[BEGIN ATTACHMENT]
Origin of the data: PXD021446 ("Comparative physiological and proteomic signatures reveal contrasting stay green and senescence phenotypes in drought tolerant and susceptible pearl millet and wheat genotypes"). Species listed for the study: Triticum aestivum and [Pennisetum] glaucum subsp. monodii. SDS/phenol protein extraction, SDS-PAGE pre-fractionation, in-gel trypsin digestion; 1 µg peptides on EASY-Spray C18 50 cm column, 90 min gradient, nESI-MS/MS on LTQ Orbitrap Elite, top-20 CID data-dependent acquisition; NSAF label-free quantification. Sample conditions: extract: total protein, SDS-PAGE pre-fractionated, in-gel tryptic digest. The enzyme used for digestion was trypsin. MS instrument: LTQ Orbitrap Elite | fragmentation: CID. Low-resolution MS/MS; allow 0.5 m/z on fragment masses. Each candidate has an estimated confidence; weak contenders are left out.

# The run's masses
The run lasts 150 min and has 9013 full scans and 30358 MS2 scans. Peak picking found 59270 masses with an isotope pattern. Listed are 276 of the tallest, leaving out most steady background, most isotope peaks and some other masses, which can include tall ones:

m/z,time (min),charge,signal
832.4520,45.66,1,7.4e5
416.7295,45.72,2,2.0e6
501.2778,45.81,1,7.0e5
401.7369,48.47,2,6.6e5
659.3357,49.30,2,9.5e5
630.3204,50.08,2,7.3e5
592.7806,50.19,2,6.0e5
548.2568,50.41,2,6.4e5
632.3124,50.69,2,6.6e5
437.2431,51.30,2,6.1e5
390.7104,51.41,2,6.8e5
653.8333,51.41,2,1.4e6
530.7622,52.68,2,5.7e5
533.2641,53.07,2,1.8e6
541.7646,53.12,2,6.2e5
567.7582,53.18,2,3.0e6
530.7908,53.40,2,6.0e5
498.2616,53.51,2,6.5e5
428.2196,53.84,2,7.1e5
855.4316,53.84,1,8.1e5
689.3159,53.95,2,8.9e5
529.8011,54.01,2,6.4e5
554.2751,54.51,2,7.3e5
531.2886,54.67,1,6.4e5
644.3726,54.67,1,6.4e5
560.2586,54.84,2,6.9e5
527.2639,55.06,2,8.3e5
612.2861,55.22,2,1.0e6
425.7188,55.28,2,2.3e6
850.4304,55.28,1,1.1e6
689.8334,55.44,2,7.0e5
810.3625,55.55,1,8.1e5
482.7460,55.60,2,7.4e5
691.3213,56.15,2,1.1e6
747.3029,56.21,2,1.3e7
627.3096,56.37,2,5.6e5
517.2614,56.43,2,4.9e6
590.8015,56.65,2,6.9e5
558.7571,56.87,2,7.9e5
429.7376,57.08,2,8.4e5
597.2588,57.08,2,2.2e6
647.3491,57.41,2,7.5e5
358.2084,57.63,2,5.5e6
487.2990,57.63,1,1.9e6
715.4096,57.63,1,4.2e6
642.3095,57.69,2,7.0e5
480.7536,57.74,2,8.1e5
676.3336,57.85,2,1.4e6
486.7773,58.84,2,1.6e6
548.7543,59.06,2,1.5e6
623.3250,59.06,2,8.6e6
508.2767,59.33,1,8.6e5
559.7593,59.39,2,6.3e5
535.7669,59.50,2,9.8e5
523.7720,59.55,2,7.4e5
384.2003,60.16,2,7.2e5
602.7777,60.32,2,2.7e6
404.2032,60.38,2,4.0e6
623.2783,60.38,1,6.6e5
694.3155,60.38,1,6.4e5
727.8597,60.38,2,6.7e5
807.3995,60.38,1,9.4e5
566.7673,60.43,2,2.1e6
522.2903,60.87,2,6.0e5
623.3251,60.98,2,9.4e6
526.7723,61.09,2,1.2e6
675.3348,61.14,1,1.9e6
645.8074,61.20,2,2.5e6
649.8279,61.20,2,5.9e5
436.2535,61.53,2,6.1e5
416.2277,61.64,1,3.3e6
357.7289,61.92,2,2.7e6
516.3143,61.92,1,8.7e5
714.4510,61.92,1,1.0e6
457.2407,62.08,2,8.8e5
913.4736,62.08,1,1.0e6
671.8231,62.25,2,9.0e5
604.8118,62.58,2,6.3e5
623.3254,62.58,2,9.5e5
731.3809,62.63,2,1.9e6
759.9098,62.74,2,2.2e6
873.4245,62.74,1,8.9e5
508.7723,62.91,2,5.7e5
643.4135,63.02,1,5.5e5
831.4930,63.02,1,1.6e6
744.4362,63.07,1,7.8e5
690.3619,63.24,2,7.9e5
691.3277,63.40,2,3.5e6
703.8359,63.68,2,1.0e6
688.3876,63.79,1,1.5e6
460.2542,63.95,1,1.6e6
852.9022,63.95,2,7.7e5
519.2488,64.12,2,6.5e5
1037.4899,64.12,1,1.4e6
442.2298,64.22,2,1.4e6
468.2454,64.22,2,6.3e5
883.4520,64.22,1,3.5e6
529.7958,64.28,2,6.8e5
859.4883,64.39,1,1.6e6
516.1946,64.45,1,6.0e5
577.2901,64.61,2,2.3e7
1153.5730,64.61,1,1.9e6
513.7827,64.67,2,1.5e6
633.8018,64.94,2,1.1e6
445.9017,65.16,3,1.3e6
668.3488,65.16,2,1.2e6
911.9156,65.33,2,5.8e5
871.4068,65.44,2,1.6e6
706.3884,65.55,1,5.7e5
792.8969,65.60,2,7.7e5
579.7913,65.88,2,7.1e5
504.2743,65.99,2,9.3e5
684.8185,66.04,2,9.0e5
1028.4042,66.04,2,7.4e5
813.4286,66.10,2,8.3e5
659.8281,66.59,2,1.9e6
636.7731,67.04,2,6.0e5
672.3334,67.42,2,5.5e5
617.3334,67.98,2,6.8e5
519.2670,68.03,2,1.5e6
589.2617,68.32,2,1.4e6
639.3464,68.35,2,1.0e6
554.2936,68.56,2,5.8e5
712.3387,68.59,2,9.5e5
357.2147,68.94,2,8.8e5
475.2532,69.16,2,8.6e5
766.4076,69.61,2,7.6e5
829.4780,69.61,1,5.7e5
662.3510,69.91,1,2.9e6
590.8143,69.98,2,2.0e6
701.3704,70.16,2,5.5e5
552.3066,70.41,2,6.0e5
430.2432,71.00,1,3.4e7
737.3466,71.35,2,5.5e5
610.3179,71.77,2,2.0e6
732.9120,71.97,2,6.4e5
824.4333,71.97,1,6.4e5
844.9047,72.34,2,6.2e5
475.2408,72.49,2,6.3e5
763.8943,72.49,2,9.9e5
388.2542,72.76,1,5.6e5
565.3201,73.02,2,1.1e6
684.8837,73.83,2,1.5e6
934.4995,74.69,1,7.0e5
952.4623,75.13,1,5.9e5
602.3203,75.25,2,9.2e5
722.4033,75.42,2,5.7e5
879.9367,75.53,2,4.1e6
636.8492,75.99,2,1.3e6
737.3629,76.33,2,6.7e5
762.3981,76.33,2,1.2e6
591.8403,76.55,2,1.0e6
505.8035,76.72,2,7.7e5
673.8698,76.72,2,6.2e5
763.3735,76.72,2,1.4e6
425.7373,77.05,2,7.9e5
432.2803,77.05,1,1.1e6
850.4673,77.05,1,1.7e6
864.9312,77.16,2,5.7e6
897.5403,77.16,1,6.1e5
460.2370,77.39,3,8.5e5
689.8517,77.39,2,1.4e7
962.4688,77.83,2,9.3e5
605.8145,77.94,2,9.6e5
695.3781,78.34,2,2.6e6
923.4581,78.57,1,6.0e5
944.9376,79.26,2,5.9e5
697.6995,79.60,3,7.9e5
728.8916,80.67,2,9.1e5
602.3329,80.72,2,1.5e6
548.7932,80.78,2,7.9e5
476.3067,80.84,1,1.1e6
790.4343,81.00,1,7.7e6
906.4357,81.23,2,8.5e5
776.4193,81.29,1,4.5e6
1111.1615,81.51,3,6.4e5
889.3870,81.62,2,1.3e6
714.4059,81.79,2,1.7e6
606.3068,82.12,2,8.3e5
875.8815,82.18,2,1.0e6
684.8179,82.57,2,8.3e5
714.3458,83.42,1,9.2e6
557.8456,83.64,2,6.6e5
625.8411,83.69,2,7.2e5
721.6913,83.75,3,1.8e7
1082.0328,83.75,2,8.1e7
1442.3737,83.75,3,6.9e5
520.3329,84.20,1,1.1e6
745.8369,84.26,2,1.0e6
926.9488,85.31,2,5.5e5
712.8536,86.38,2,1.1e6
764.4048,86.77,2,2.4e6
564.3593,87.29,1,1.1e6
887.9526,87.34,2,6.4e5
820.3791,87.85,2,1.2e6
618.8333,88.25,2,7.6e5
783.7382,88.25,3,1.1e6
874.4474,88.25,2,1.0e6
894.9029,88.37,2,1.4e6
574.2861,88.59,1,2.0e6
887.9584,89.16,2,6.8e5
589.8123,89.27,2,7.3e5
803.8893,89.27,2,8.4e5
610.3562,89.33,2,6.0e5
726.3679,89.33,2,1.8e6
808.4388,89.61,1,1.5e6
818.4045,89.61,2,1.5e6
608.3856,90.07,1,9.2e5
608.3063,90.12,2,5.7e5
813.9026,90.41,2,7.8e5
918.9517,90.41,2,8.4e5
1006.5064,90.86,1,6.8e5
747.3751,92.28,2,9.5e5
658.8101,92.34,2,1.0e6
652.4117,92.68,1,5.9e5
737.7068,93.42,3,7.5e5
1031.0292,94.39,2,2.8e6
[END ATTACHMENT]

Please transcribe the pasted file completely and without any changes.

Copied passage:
Origin of the data: PXD021446 ("Comparative physiological and proteomic signatures reveal contrasting stay green and senescence phenotypes in drought tolerant and susceptible pearl millet and wheat genotypes"). Species listed for the study: Triticum aestivum and [Pennisetum] glaucum subsp. monodii. SDS/phenol protein extraction, SDS-PAGE pre-fractionation, in-gel trypsin digestion; 1 µg peptides on EASY-Spray C18 50 cm column, 90 min gradient, nESI-MS/MS on LTQ Orbitrap Elite, top-20 CID data-dependent acquisition; NSAF label-free quantification. Sample conditions: extract: total protein, SDS-PAGE pre-fractionated, in-gel tryptic digest. The enzyme used for digestion was trypsin. MS instrument: LTQ Orbitrap Elite | fragmentation: CID. Low-resolution MS/MS; allow 0.5 m/z on fragment masses. Each candidate has an estimated confidence; weak contenders are left out.

# The run's masses
The run lasts 150 min and has 9013 full scans and 30358 MS2 scans. Peak picking found 59270 masses with an isotope pattern. Listed are 276 of the tallest, leaving out most steady background, most isotope peaks and some other masses, which can include tall ones:

m/z,time (min),charge,signal
832.4520,45.66,1,7.4e5
416.7295,45.72,2,2.0e6
501.2778,45.81,1,7.0e5
401.7369,48.47,2,6.6e5
659.3357,49.30,2,9.5e5
630.3204,50.08,2,7.3e5
592.7806,50.19,2,6.0e5
548.2568,50.41,2,6.4e5
632.3124,50.69,2,6.6e5
437.2431,51.30,2,6.1e5
390.7104,51.41,2,6.8e5
653.8333,51.41,2,1.4e6
530.7622,52.68,2,5.7e5
533.2641,53.07,2,1.8e6
541.7646,53.12,2,6.2e5
567.7582,53.18,2,3.0e6
530.7908,53.40,2,6.0e5
498.2616,53.51,2,6.5e5
428.2196,53.84,2,7.1e5
855.4316,53.84,1,8.1e5
689.3159,53.95,2,8.9e5
529.8011,54.01,2,6.4e5
554.2751,54.51,2,7.3e5
531.2886,54.67,1,6.4e5
644.3726,54.67,1,6.4e5
560.2586,54.84,2,6.9e5
527.2639,55.06,2,8.3e5
612.2861,55.22,2,1.0e6
425.7188,55.28,2,2.3e6
850.4304,55.28,1,1.1e6
689.8334,55.44,2,7.0e5
810.3625,55.55,1,8.1e5
482.7460,55.60,2,7.4e5
691.3213,56.15,2,1.1e6
747.3029,56.21,2,1.3e7
627.3096,56.37,2,5.6e5
517.2614,56.43,2,4.9e6
590.8015,56.65,2,6.9e5
558.7571,56.87,2,7.9e5
429.7376,57.08,2,8.4e5
597.2588,57.08,2,2.2e6
647.3491,57.41,2,7.5e5
358.2084,57.63,2,5.5e6
487.2990,57.63,1,1.9e6
715.4096,57.63,1,4.2e6
642.3095,57.69,2,7.0e5
480.7536,57.74,2,8.1e5
676.3336,57.85,2,1.4e6
486.7773,58.84,2,1.6e6
548.7543,59.06,2,1.5e6
623.3250,59.06,2,8.6e6
508.2767,59.33,1,8.6e5
559.7593,59.39,2,6.3e5
535.7669,59.50,2,9.8e5
523.7720,59.55,2,7.4e5
384.2003,60.16,2,7.2e5
602.7777,60.32,2,2.7e6
404.2032,60.38,2,4.0e6
623.2783,60.38,1,6.6e5
694.3155,60.38,1,6.4e5
727.8597,60.38,2,6.7e5
807.3995,60.38,1,9.4e5
566.7673,60.43,2,2.1e6
522.2903,60.87,2,6.0e5
623.3251,60.98,2,9.4e6
526.7723,61.09,2,1.2e6
675.3348,61.14,1,1.9e6
645.8074,61.20,2,2.5e6
649.8279,61.20,2,5.9e5
436.2535,61.53,2,6.1e5
416.2277,61.64,1,3.3e6
357.7289,61.92,2,2.7e6
516.3143,61.92,1,8.7e5
714.4510,61.92,1,1.0e6
457.2407,62.08,2,8.8e5
913.4736,62.08,1,1.0e6
671.8231,62.25,2,9.0e5
604.8118,62.58,2,6.3e5
623.3254,62.58,2,9.5e5
731.3809,62.63,2,1.9e6
759.9098,62.74,2,2.2e6
873.4245,62.74,1,8.9e5
508.7723,62.91,2,5.7e5
643.4135,63.02,1,5.5e5
831.4930,63.02,1,1.6e6
744.4362,63.07,1,7.8e5
690.3619,63.24,2,7.9e5
691.3277,63.40,2,3.5e6
703.8359,63.68,2,1.0e6
688.3876,63.79,1,1.5e6
460.2542,63.95,1,1.6e6
852.9022,63.95,2,7.7e5
519.2488,64.12,2,6.5e5
1037.4899,64.12,1,1.4e6
442.2298,64.22,2,1.4e6
468.2454,64.22,2,6.3e5
883.4520,64.22,1,3.5e6
529.7958,64.28,2,6.8e5
859.4883,64.39,1,1.6e6
516.1946,64.45,1,6.0e5
577.2901,64.61,2,2.3e7
1153.5730,64.61,1,1.9e6
513.7827,64.67,2,1.5e6
633.8018,64.94,2,1.1e6
445.9017,65.16,3,1.3e6
668.3488,65.16,2,1.2e6
911.9156,65.33,2,5.8e5
871.4068,65.44,2,1.6e6
706.3884,65.55,1,5.7e5
792.8969,65.60,2,7.7e5
579.7913,65.88,2,7.1e5
504.2743,65.99,2,9.3e5
684.8185,66.04,2,9.0e5
1028.4042,66.04,2,7.4e5
813.4286,66.10,2,8.3e5
659.8281,66.59,2,1.9e6
636.7731,67.04,2,6.0e5
672.3334,67.42,2,5.5e5
617.3334,67.98,2,6.8e5
519.2670,68.03,2,1.5e6
589.2617,68.32,2,1.4e6
639.3464,68.35,2,1.0e6
554.2936,68.56,2,5.8e5
712.3387,68.59,2,9.5e5
357.2147,68.94,2,8.8e5
475.2532,69.16,2,8.6e5
766.4076,69.61,2,7.6e5
829.4780,69.61,1,5.7e5
662.3510,69.91,1,2.9e6
590.8143,69.98,2,2.0e6
701.3704,70.16,2,5.5e5
552.3066,70.41,2,6.0e5
430.2432,71.00,1,3.4e7
737.3466,71.35,2,5.5e5
610.3179,71.77,2,2.0e6
732.9120,71.97,2,6.4e5
824.4333,71.97,1,6.4e5
844.9047,72.34,2,6.2e5
475.2408,72.49,2,6.3e5
763.8943,72.49,2,9.9e5
388.2542,72.76,1,5.6e5
565.3201,73.02,2,1.1e6
684.8837,73.83,2,1.5e6
934.4995,74.69,1,7.0e5
952.4623,75.13,1,5.9e5
602.3203,75.25,2,9.2e5
722.4033,75.42,2,5.7e5
879.9367,75.53,2,4.1e6
636.8492,75.99,2,1.3e6
737.3629,76.33,2,6.7e5
762.3981,76.33,2,1.2e6
591.8403,76.55,2,1.0e6
505.8035,76.72,2,7.7e5
673.8698,76.72,2,6.2e5
763.3735,76.72,2,1.4e6
425.7373,77.05,2,7.9e5
432.2803,77.05,1,1.1e6
850.4673,77.05,1,1.7e6
864.9312,77.16,2,5.7e6
897.5403,77.16,1,6.1e5
460.2370,77.39,3,8.5e5
689.8517,77.39,2,1.4e7
962.4688,77.83,2,9.3e5
605.8145,77.94,2,9.6e5
695.3781,78.34,2,2.6e6
923.4581,78.57,1,6.0e5
944.9376,79.26,2,5.9e5
697.6995,79.60,3,7.9e5
728.8916,80.67,2,9.1e5
602.3329,80.72,2,1.5e6
548.7932,80.78,2,7.9e5
476.3067,80.84,1,1.1e6
790.4343,81.00,1,7.7e6
906.4357,81.23,2,8.5e5
776.4193,81.29,1,4.5e6
1111.1615,81.51,3,6.4e5
889.3870,81.62,2,1.3e6
714.4059,81.79,2,1.7e6
606.3068,82.12,2,8.3e5
875.8815,82.18,2,1.0e6
684.8179,82.57,2,8.3e5
714.3458,83.42,1,9.2e6
557.8456,83.64,2,6.6e5
625.8411,83.69,2,7.2e5
721.6913,83.75,3,1.8e7
1082.0328,83.75,2,8.1e7
1442.3737,83.75,3,6.9e5
520.3329,84.20,1,1.1e6
745.8369,84.26,2,1.0e6
926.9488,85.31,2,5.5e5
712.8536,86.38,2,1.1e6
764.4048,86.77,2,2.4e6
564.3593,87.29,1,1.1e6
887.9526,87.34,2,6.4e5
820.3791,87.85,2,1.2e6
618.8333,88.25,2,7.6e5
783.7382,88.25,3,1.1e6
874.4474,88.25,2,1.0e6
894.9029,88.37,2,1.4e6
574.2861,88.59,1,2.0e6
887.9584,89.16,2,6.8e5
589.8123,89.27,2,7.3e5
803.8893,89.27,2,8.4e5
610.3562,89.33,2,6.0e5
726.3679,89.33,2,1.8e6
808.4388,89.61,1,1.5e6
818.4045,89.61,2,1.5e6
608.3856,90.07,1,9.2e5
608.3063,90.12,2,5.7e5
813.9026,90.41,2,7.8e5
918.9517,90.41,2,8.4e5
1006.5064,90.86,1,6.8e5
747.3751,92.28,2,9.5e5
658.8101,92.34,2,1.0e6
652.4117,92.68,1,5.9e5
737.7068,93.42,3,7.5e5
1031.0292,94.39,2,2.8e6